Which is worse? A marriage of convenience or a marriage of necessity? If pundits can have it their way, they would probably bet against both.
Just for the purpose of illustration, let’s take a closer look at the tussle between The SCO Group and the Linux camp. To SCO, the open-source movement is probably a marriage of convenience. That’s why the company is attacking the GPL and open-source licenses on one hand, while announcing that it has included Samba 3 (a free open-source software) in its latest OpenServer product on the other hand.
Not surprisingly, members of the open-source community were up in arms over SCO’s complete disregard of the fact that it is also benefitting from the GPL, calling its behaviour “the epitome of hypocrisy”. There were even suggestions that SCO is pulling a PR stunt to keep its name in the headlines.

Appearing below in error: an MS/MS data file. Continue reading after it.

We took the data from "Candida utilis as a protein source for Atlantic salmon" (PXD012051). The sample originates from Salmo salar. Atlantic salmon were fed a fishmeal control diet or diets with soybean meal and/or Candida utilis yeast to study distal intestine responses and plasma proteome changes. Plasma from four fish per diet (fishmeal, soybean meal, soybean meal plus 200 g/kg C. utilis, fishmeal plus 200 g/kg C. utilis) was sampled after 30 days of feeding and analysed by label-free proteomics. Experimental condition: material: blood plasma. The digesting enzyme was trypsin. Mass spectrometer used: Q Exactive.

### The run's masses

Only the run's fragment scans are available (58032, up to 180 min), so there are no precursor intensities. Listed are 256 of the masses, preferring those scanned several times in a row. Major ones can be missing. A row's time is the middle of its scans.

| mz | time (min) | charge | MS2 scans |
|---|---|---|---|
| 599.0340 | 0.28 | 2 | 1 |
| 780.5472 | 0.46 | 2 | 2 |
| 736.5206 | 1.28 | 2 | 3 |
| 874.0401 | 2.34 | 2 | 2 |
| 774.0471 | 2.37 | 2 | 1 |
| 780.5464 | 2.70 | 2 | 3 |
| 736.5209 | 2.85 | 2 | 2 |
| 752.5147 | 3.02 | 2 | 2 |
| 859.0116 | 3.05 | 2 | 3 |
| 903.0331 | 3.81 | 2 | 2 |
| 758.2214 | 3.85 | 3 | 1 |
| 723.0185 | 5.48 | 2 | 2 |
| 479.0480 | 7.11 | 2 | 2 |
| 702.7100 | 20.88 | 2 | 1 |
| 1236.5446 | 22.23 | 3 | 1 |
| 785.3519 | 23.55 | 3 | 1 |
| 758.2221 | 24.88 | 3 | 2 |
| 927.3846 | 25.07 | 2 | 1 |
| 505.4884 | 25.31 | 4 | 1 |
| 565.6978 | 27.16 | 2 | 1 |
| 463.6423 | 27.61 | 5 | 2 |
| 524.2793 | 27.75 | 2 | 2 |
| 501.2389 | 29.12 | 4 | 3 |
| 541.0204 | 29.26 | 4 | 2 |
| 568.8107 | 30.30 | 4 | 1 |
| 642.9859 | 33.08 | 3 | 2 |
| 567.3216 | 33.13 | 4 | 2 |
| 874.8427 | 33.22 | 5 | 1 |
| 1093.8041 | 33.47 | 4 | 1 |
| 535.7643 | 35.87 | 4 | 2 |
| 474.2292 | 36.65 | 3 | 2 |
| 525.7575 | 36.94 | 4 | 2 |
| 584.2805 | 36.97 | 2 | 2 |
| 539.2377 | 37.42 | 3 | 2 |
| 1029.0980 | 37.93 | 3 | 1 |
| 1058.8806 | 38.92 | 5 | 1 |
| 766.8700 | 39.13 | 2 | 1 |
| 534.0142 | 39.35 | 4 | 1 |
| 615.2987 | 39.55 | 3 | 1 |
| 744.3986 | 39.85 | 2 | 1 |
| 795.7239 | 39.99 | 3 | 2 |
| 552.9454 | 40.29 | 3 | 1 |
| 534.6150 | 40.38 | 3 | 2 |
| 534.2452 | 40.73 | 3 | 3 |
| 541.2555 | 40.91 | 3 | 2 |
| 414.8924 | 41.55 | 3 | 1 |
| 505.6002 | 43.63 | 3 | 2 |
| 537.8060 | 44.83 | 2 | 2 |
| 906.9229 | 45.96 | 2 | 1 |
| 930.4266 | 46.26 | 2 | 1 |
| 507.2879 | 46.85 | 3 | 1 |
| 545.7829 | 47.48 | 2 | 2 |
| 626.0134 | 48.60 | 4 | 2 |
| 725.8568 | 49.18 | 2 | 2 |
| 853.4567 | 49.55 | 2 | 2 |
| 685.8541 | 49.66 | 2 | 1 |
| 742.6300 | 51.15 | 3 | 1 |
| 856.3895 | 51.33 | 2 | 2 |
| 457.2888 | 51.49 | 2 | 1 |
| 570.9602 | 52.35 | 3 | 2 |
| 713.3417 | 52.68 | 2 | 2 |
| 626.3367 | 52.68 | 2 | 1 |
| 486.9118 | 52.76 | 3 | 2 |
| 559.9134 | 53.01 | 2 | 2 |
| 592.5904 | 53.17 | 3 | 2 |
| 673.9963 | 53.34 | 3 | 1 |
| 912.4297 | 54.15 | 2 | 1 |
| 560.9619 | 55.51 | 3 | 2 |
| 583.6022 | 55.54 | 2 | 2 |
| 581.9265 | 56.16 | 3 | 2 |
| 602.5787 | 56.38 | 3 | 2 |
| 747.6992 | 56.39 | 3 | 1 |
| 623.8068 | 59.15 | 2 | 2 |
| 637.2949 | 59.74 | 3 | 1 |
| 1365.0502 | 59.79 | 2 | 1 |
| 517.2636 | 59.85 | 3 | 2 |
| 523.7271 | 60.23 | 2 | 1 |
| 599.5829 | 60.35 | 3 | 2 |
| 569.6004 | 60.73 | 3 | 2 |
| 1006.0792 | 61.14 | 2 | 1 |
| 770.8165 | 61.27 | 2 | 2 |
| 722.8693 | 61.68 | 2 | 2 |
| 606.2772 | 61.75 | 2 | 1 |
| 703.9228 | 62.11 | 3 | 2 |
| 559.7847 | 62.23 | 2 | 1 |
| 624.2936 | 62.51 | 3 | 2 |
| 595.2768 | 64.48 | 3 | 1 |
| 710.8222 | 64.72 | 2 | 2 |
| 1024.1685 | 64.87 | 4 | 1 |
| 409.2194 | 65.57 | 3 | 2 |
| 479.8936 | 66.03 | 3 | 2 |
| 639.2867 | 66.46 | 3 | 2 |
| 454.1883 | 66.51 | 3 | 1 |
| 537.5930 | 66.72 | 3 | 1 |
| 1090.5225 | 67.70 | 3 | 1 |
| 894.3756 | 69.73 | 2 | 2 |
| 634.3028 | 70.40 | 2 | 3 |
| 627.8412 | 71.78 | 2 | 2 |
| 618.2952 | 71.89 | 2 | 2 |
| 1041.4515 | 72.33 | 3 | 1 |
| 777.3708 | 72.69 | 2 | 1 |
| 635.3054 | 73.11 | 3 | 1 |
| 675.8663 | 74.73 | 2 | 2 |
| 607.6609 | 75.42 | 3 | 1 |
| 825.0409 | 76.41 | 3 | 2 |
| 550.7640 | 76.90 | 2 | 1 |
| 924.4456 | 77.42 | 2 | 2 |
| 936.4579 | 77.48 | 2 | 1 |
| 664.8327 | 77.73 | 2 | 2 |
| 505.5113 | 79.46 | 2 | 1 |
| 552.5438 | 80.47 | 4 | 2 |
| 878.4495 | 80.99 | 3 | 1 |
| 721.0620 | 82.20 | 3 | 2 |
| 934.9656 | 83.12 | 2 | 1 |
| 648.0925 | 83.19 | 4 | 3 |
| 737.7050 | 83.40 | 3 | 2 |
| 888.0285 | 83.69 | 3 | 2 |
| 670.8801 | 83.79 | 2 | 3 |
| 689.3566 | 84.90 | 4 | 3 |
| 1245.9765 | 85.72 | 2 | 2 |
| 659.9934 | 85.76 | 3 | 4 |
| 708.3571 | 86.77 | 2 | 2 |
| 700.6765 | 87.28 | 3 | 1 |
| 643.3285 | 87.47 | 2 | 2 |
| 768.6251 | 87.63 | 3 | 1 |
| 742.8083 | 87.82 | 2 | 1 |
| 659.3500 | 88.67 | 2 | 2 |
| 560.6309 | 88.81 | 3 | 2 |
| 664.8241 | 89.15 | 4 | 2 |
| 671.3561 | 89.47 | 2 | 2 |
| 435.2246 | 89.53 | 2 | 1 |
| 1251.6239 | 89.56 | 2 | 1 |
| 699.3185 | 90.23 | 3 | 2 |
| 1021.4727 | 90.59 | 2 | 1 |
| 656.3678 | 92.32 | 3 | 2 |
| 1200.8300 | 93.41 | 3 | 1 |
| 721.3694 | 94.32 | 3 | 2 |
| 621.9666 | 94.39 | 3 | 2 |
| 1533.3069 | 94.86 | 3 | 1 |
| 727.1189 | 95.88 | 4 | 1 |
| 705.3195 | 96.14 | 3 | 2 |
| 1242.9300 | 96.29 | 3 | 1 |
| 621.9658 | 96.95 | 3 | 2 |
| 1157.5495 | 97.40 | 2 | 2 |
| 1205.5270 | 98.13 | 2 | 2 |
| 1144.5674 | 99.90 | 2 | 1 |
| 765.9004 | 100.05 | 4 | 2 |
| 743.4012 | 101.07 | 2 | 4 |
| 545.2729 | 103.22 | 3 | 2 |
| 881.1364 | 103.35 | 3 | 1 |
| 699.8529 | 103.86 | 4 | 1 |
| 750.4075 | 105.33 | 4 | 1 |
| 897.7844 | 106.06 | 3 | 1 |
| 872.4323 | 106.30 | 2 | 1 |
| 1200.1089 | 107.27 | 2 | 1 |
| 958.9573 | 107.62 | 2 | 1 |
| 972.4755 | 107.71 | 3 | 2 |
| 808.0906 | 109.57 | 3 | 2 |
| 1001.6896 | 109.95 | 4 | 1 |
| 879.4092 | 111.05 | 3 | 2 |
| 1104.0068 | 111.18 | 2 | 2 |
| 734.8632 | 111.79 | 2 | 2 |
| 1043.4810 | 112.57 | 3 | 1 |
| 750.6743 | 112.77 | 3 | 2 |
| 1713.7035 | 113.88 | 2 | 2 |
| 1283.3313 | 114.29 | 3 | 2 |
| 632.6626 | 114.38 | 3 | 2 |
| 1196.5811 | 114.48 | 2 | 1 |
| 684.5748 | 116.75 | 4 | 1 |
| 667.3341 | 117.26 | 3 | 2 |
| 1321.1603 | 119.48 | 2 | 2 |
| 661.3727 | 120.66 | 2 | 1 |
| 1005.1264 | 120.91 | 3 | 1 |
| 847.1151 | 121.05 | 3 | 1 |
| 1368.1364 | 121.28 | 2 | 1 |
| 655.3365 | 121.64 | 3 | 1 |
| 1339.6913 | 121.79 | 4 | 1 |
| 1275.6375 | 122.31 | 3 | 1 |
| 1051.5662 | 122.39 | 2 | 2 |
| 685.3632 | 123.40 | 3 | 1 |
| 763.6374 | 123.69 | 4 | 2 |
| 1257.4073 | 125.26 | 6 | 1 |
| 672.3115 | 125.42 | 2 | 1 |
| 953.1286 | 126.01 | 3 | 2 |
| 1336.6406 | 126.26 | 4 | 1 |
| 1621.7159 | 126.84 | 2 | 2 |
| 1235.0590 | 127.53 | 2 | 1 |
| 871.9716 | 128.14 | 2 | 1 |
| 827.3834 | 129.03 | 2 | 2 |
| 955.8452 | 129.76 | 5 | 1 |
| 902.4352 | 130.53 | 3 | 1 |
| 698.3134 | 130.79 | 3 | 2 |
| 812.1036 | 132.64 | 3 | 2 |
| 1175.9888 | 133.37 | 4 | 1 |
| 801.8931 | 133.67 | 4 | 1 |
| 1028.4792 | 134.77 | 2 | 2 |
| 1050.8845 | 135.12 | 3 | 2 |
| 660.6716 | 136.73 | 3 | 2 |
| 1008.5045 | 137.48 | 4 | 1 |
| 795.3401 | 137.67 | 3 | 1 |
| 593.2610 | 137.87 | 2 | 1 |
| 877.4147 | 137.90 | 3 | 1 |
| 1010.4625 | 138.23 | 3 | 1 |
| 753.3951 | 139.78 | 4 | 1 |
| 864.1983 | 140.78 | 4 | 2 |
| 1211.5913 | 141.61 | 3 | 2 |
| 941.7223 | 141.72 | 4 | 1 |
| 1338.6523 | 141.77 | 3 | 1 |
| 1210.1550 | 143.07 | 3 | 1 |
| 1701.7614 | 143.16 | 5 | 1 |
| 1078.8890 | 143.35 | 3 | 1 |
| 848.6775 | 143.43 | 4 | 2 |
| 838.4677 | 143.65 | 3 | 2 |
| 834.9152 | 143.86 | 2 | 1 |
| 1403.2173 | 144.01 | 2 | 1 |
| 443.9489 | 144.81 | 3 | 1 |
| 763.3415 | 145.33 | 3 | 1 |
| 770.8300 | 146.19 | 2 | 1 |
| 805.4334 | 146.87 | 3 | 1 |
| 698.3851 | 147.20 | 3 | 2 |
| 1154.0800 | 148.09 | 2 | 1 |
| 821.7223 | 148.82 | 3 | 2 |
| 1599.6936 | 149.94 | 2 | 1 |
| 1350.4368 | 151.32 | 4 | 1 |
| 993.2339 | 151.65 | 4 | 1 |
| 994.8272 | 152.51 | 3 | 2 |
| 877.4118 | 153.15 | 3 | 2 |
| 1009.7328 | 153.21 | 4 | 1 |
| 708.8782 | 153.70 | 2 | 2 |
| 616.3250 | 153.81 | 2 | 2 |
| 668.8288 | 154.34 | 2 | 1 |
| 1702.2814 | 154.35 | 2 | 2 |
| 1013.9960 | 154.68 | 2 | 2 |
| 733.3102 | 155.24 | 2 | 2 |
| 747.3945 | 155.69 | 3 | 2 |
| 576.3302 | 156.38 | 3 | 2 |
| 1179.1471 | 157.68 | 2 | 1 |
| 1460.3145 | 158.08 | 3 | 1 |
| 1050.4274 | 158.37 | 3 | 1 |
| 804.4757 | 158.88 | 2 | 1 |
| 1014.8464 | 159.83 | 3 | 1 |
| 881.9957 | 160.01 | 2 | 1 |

Another potential marriage – this time out of necessity – involves Oracle and PeopleSoft. In an attempt to leapfrog the competition, Oracle used consolidation as a convenient excuse to ask for the unwilling hands of PeopleSoft. Unwilling because the folks at PeopleSoft knew that Oracle’s proposal is not about forging synergy, economy of scale, or any other buzzwords that people have a habit of throwing around these days.
Even Chuck Phillip, an Oracle executive vice president, did not deny the inference at a media roundtable in Singapore that the company is only interested in going after PeopleSoft’s customer base, not its technology. The pledge to support PeopleSoft’s product line is almost an afterthought.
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